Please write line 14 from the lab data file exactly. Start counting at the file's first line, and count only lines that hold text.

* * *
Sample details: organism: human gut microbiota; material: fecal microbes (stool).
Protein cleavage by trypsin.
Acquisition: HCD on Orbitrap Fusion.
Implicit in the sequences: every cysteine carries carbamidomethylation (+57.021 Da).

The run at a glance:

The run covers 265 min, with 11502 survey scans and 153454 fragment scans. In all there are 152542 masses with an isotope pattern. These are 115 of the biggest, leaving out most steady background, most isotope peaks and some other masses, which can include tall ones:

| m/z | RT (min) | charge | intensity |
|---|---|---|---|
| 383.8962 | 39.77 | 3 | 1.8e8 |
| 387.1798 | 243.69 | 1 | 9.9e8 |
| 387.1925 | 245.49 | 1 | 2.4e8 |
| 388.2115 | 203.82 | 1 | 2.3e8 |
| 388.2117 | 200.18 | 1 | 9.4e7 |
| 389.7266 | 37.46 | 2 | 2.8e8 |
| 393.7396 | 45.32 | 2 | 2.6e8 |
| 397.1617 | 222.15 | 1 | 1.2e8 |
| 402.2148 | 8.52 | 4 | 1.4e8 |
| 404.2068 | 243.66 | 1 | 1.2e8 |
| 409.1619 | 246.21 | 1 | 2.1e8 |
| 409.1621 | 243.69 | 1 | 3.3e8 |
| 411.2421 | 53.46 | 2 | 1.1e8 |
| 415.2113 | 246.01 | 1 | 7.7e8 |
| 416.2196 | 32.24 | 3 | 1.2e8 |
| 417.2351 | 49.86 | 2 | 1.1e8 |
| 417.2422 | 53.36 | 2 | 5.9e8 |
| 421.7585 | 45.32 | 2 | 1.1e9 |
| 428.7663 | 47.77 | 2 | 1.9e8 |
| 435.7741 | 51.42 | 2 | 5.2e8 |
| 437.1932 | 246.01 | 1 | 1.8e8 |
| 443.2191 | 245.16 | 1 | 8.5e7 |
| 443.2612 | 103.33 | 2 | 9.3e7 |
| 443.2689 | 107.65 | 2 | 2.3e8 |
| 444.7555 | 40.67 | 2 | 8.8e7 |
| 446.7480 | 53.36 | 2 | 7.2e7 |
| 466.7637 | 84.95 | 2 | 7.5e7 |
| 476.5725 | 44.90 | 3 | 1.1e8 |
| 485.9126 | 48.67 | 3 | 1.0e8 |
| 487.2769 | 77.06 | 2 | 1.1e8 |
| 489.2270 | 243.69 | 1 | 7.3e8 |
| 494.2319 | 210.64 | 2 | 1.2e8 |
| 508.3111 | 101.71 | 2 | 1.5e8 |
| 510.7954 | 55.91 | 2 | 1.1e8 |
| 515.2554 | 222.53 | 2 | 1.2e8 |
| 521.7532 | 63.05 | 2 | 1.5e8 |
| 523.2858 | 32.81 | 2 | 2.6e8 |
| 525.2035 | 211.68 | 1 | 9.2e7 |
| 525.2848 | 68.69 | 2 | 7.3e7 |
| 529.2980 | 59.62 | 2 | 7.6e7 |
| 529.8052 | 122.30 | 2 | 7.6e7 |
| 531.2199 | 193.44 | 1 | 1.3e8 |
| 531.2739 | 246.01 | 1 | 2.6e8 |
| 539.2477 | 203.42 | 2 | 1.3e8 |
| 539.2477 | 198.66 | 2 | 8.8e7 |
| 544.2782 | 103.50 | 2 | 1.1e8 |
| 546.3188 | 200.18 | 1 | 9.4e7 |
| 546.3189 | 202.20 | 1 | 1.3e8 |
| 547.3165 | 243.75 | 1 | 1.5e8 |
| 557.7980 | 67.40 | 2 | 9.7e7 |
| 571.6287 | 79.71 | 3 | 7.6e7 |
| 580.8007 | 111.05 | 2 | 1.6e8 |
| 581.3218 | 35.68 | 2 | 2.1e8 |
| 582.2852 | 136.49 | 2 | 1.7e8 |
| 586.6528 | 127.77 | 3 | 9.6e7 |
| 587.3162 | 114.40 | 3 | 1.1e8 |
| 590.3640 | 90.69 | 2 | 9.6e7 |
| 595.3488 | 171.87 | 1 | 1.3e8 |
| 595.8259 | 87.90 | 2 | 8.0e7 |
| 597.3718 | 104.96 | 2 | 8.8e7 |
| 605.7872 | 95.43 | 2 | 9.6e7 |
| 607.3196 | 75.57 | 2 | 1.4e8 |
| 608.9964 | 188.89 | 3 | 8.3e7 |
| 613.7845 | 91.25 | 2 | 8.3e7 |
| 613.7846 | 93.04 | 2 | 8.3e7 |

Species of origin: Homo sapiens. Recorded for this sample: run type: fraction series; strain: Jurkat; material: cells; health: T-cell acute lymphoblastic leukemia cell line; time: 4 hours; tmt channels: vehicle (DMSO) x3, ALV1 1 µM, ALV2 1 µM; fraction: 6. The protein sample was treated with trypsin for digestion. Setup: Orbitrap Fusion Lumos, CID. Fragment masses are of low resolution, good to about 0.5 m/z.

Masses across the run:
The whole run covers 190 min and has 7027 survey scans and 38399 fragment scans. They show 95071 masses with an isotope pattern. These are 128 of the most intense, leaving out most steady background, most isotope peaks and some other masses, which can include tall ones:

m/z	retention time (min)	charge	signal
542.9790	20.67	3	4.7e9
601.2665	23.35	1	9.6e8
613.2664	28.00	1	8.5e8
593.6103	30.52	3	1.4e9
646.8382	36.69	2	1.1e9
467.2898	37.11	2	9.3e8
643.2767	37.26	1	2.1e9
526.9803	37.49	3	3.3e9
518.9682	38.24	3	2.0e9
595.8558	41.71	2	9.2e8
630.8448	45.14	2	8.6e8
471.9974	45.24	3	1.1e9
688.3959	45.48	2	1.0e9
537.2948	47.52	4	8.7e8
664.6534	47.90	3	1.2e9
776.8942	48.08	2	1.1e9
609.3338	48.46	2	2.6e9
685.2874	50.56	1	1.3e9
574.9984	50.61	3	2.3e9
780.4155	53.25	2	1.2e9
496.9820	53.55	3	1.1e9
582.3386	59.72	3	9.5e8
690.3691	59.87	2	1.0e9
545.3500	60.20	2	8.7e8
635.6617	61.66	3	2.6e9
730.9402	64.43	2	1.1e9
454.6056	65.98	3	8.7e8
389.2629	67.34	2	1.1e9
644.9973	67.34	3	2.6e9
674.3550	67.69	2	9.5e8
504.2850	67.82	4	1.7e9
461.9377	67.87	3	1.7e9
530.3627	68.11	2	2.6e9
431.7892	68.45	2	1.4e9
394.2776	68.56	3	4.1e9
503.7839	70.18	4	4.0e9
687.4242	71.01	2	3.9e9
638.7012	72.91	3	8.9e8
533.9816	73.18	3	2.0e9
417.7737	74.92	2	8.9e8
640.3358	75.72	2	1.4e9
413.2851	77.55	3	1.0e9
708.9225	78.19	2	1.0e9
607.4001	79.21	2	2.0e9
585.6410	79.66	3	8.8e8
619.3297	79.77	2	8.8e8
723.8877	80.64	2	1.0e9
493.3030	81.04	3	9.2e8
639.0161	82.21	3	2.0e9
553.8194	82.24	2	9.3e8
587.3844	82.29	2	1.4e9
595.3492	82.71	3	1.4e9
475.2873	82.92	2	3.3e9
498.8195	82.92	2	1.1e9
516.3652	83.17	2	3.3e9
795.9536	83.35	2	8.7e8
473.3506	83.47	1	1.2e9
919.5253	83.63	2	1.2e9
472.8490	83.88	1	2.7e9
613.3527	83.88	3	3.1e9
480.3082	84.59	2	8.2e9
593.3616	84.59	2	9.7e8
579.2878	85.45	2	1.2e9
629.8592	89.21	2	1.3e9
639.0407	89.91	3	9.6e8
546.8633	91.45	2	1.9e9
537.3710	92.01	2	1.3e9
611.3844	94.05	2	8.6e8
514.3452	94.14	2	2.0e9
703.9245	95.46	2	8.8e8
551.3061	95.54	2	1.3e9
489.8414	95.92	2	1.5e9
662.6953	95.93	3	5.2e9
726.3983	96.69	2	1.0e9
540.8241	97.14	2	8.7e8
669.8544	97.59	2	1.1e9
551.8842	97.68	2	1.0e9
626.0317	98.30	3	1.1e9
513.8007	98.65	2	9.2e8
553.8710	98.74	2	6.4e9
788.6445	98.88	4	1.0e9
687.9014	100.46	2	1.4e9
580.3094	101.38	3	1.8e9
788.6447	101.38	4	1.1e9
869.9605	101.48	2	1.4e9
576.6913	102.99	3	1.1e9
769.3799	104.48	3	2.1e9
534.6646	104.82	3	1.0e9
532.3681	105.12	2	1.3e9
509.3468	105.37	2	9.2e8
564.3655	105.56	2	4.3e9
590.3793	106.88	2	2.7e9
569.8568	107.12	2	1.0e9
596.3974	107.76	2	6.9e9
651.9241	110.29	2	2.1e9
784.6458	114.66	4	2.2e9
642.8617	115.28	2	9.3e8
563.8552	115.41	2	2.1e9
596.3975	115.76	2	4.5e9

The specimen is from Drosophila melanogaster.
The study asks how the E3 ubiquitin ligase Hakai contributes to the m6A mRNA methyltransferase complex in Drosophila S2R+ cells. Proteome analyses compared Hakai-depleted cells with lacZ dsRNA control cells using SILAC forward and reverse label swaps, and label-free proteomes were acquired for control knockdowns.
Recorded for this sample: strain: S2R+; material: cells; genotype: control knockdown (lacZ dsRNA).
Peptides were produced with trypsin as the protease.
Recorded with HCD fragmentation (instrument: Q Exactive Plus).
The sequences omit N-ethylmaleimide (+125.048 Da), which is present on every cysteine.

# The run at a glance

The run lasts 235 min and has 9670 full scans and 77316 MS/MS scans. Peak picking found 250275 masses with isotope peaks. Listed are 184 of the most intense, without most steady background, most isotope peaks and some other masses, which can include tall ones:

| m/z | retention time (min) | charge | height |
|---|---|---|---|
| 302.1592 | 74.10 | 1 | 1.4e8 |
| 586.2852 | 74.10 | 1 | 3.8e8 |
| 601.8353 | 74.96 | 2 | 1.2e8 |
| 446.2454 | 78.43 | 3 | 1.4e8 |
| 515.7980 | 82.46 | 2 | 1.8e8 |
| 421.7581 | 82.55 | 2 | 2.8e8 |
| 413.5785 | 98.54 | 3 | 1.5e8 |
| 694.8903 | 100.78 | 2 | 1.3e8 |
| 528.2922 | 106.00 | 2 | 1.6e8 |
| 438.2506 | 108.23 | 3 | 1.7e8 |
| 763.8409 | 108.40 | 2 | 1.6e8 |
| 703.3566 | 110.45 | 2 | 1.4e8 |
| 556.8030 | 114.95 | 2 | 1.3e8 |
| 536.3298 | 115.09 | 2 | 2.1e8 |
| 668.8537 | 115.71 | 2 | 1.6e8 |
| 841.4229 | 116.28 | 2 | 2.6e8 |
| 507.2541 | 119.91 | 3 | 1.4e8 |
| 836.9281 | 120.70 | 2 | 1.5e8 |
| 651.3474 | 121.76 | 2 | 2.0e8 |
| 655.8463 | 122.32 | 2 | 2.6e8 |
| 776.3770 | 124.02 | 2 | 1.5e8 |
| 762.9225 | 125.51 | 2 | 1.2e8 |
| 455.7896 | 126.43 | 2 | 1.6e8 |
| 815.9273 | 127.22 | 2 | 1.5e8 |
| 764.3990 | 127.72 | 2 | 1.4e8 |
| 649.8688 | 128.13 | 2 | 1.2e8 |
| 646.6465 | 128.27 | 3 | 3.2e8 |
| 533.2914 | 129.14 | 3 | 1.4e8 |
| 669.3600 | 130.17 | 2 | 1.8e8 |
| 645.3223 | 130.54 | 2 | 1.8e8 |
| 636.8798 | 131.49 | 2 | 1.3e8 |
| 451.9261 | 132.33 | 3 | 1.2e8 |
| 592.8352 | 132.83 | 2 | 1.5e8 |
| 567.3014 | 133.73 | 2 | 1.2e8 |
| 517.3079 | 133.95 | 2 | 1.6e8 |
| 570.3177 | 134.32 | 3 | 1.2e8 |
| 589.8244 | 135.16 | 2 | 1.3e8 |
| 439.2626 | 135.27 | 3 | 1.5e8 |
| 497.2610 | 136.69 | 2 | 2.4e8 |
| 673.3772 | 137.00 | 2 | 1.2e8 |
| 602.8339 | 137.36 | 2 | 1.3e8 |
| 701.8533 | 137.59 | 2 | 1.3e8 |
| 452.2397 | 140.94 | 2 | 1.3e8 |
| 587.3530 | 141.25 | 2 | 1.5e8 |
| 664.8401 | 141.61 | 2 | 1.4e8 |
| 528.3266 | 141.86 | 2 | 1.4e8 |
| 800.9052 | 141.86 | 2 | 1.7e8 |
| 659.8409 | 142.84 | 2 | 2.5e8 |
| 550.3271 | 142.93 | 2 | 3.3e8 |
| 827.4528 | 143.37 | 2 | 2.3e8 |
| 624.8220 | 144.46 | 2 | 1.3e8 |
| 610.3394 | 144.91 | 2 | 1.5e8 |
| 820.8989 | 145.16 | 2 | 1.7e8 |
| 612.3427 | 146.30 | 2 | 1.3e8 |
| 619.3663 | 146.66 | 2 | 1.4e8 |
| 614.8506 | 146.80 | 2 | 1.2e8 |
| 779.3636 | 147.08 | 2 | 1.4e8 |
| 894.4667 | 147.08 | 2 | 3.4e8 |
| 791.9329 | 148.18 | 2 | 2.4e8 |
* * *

| 389.7266 | 37.46 | 2 | 2.8e8 |